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BATEMAN: We’ve had to sever our relationship with a number of clients because they started asking terms that we just couldn’t make money on. They were demanding so many things that we couldn’t justify doing because it wasn’t economically feasible. We’ve actually made the conscious decision to lose some clients because they were negative on profitability.
ANDERSON: One advantage when you deal with clients in a particular industry is you can learn a lot about the industry, a lot about the client, a lot about their competitors. And you try to look at the world from their point of view. You try to understand their objectives, what they’re trying to accomplish through the litigation or through the transaction, learn as much as you can about their industry, their needs, their wants, and then you try to be the one to step in and handle that situation for them when it comes up.
JENSEN: We’ve talked a lot about trying to involve younger lawyers with clients, and it’s good for the growth of any firm. You want to have your young people involved with clients, but a lot of clients don’t want to pay for the young lawyers—they view that as training that they are financing. They want the older lawyers with more experience that can get right to the problem and solve it, even though they cost more per hour.
Some clients are just the opposite. They freak out at a high billing rate and they say, “Somebody else can do this for less.” You have to learn how to read the client, know what they need, communicate with them and staff it correctly. Hopefully you can hit that middle ground of optimization, where you’ve got some senior experience but some younger energy and innovations.
DAVIES: We’ve found that it often makes sense for us to invite the clients to participate to a greater extent than in the past. So a lot of times the clients have in-house expertise that they can offer toward the process, whether it be transactional or litigation, and that assistance produces a better result. Ultimately, what we want to do is help the client understand that if there’s mutual trust and mutual participation in the process, they can get a better result.
CLYDE: One thing we try to do in terms of client management is foster the communication. We drill into our young lawyers that you don’t go home at night without every phone call returned, or at least an email acknowledging the call came in, and I’ll get back to you tomorrow, I’ve been tied up.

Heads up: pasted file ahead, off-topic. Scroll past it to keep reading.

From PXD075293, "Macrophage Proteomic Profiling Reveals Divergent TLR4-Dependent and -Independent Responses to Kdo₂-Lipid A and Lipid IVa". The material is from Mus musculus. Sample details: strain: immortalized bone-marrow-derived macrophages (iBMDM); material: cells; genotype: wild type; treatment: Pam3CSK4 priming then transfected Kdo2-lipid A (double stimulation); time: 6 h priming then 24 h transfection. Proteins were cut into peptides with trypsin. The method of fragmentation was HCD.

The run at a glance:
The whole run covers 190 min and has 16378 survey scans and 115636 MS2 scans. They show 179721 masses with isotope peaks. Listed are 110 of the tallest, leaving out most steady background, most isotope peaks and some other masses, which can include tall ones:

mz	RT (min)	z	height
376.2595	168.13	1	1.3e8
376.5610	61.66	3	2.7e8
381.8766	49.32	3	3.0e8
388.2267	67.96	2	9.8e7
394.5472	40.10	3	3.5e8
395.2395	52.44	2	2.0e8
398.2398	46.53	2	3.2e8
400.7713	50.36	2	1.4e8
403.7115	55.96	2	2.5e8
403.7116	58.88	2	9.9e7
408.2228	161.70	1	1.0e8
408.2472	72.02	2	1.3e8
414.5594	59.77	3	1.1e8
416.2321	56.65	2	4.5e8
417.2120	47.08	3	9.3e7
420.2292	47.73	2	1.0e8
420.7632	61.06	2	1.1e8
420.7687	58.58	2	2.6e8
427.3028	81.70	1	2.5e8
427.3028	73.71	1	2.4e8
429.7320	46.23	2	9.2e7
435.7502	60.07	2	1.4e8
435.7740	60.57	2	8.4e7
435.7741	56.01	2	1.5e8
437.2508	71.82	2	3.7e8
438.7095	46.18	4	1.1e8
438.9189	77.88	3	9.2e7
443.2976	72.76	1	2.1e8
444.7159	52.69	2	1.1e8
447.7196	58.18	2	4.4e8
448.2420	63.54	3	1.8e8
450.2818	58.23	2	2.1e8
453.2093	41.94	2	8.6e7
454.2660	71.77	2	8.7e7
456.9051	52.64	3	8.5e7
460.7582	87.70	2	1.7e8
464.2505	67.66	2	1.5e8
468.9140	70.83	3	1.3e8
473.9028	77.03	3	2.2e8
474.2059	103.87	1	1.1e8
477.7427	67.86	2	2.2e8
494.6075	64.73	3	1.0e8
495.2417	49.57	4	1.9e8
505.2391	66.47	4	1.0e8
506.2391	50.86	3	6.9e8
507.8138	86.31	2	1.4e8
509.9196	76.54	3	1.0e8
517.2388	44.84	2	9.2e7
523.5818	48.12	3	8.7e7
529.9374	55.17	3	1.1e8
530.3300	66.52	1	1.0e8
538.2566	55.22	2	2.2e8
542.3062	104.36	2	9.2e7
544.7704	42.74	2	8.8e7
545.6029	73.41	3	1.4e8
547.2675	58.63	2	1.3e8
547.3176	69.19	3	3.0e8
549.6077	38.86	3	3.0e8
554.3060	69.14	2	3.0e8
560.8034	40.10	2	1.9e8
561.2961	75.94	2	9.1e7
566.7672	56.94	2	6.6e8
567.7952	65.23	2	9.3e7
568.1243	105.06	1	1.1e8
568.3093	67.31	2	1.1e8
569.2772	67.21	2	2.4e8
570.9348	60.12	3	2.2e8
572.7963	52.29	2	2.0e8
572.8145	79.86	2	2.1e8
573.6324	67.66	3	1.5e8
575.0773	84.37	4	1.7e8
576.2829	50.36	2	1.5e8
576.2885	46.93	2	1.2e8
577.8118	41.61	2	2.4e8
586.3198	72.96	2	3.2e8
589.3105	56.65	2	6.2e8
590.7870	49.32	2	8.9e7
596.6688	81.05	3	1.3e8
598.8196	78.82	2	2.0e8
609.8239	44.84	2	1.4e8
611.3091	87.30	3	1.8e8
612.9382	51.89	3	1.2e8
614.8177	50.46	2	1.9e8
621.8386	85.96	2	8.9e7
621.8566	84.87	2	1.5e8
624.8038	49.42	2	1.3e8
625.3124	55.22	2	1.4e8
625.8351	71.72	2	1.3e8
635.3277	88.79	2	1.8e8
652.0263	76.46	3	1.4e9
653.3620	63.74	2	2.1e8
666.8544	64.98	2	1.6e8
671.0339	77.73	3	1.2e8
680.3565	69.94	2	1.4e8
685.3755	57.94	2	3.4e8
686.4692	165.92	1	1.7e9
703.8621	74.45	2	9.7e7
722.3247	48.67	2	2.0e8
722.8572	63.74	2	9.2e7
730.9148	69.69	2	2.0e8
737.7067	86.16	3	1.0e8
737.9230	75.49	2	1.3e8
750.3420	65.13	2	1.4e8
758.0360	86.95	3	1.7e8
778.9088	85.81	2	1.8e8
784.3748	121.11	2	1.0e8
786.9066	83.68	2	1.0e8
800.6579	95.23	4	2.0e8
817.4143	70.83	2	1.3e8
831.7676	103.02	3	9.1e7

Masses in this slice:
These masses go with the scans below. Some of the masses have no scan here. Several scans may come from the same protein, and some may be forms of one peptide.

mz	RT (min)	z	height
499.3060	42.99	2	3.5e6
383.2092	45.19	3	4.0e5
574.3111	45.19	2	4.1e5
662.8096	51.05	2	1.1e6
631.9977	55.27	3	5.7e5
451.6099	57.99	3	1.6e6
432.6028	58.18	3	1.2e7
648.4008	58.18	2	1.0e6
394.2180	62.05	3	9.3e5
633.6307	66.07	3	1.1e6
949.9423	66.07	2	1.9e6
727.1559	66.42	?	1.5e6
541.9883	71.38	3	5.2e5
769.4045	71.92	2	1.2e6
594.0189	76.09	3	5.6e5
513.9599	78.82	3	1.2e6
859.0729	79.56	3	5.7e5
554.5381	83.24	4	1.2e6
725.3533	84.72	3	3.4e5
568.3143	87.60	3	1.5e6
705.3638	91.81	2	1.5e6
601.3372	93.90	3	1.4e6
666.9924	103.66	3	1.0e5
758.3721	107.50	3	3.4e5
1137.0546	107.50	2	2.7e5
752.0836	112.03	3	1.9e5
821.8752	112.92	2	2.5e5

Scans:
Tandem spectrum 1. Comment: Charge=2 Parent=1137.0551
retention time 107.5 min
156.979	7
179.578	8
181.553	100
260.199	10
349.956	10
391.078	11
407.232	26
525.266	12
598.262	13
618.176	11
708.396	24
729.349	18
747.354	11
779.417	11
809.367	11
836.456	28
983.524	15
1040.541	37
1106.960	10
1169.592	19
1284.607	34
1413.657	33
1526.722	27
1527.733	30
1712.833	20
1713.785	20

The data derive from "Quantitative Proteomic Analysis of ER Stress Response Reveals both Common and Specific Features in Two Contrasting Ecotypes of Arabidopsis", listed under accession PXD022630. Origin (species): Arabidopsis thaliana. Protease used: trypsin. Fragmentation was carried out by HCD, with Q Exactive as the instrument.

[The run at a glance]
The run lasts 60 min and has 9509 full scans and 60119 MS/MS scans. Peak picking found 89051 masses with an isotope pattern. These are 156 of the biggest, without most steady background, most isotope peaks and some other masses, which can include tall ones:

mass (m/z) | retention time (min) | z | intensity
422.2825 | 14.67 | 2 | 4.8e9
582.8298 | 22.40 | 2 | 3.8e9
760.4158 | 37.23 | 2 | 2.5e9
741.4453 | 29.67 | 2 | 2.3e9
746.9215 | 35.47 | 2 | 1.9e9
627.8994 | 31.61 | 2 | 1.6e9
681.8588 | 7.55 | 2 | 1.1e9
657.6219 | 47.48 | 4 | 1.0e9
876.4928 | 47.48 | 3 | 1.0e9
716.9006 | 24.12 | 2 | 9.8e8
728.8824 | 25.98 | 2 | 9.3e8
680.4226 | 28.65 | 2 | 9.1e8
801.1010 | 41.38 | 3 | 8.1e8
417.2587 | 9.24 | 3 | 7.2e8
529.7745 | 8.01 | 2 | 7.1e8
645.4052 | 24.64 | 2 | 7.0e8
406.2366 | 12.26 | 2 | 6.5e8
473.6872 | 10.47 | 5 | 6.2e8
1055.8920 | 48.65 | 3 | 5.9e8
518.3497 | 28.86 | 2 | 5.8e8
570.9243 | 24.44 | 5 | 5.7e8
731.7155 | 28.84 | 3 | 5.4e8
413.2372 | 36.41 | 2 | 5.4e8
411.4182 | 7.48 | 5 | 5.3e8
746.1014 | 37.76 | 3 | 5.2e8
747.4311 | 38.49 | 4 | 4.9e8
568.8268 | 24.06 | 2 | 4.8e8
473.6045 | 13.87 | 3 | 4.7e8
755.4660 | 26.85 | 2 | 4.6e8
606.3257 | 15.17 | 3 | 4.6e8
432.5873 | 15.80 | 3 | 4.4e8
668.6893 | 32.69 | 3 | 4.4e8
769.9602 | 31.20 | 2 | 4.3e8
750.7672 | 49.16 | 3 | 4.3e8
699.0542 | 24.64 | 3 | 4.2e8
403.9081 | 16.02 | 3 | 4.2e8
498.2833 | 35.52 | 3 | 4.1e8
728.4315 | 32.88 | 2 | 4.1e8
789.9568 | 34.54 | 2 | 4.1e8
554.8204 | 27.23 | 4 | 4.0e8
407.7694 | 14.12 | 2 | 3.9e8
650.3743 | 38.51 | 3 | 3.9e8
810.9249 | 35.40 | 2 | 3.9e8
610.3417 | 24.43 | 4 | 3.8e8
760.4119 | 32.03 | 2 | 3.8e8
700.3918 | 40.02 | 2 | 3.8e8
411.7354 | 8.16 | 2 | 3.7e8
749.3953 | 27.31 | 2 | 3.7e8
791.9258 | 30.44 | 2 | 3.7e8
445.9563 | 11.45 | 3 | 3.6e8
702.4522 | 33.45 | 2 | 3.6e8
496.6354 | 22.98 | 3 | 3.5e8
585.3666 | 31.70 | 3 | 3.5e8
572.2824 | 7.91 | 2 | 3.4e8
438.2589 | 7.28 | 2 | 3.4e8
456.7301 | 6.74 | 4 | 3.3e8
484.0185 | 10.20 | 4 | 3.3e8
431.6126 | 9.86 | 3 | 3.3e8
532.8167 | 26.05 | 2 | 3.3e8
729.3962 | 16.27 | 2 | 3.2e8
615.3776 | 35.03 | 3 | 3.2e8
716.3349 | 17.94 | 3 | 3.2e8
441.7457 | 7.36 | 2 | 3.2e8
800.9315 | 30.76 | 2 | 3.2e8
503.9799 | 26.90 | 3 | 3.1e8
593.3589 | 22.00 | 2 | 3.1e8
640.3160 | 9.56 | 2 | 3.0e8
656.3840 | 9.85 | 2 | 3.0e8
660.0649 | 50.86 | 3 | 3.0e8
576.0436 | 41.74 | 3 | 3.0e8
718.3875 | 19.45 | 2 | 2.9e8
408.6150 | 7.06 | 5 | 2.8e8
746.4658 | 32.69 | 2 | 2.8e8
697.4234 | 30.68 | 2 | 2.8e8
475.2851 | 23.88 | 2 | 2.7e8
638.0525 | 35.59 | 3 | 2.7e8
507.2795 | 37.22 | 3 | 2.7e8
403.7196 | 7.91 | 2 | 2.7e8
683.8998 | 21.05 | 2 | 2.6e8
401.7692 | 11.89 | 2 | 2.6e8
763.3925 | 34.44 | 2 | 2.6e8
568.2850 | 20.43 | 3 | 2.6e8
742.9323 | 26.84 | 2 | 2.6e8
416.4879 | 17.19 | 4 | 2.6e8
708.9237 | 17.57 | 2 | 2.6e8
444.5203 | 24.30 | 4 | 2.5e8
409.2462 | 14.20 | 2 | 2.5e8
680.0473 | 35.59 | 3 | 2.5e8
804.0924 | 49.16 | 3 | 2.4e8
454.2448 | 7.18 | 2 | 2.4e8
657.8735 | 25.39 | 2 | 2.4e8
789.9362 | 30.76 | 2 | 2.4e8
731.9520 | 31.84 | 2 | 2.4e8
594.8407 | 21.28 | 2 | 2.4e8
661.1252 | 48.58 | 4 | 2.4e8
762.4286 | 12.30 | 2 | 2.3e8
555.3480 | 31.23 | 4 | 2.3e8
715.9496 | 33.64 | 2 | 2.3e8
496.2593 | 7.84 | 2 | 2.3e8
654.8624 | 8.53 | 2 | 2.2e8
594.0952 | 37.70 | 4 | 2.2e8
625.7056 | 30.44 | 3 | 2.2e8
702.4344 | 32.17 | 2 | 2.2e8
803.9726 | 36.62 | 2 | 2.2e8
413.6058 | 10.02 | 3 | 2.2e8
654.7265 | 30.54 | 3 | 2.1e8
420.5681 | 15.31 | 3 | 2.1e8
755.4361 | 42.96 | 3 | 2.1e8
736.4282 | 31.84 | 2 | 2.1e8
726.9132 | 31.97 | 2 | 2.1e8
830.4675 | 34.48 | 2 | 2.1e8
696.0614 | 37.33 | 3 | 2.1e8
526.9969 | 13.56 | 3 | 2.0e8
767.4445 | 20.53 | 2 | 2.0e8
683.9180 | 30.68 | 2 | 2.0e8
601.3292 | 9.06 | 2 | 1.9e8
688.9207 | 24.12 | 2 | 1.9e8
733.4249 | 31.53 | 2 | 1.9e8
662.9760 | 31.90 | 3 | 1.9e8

The other thing we tell them is if a client’s calling you, you’ve made a mistake, because you haven’t communicated enough with them that you’re causing them to be anxious about your attention to their business. Even if you send them an email saying nothing’s happened this week, that’s better than no communication at all.
JARVIS: We focus on certain industries that we know we’re really strong in, and we use non-lawyer assistants in our firm to do research, to understand what’s going on in the trends of those industries so that we can be more informed about what problems our clients are facing or what they will face and be prepared to help them find solutions for that.
I hear reports that $7 billion in legal service are going outside the United States. We see startup online law firms that have no offices. What are we doing to maintain the market?
JENSEN: I’m not sure there’s a lot you can do to control that. Those are things that are going to happen one way or the other. And I’m sure they have some effect in drawing clients away from traditional law firms. In my view, retaining clients, working hard to keep good client relationships is probably the one thing that you do have control over.
We’ve got a couple of clients that we’ve invited to come to the firm and talk to us about what they do. They manufacture something. They mine something. And they’re thrilled about that. They come, they talk, they bring samples. We invite the staff. We have lunch together. And it just builds loyalty. The firm buys into their product, they buy into the firm. For a client like that, they’re not going to think about going someplace else, hopefully. The one thing that you can do is just take care of the clients you have instead of worrying about other people drawing away the work from you.
HULSE: The key is the relationships. Frank Snell, one of our founding partners, was famous for saying, “These are not my clients, they’re my friends.” That was really important to him. So it’s become very important, as part of our culture, to maintain those relationships. And that involves a lot more than just doing the work and billing the time.
BURTON: Because of the access our clients have to information, two things are really going away: the routine commodity work, the document generation, as well as providing answers to questions that you can just get by looking for the information on the internet.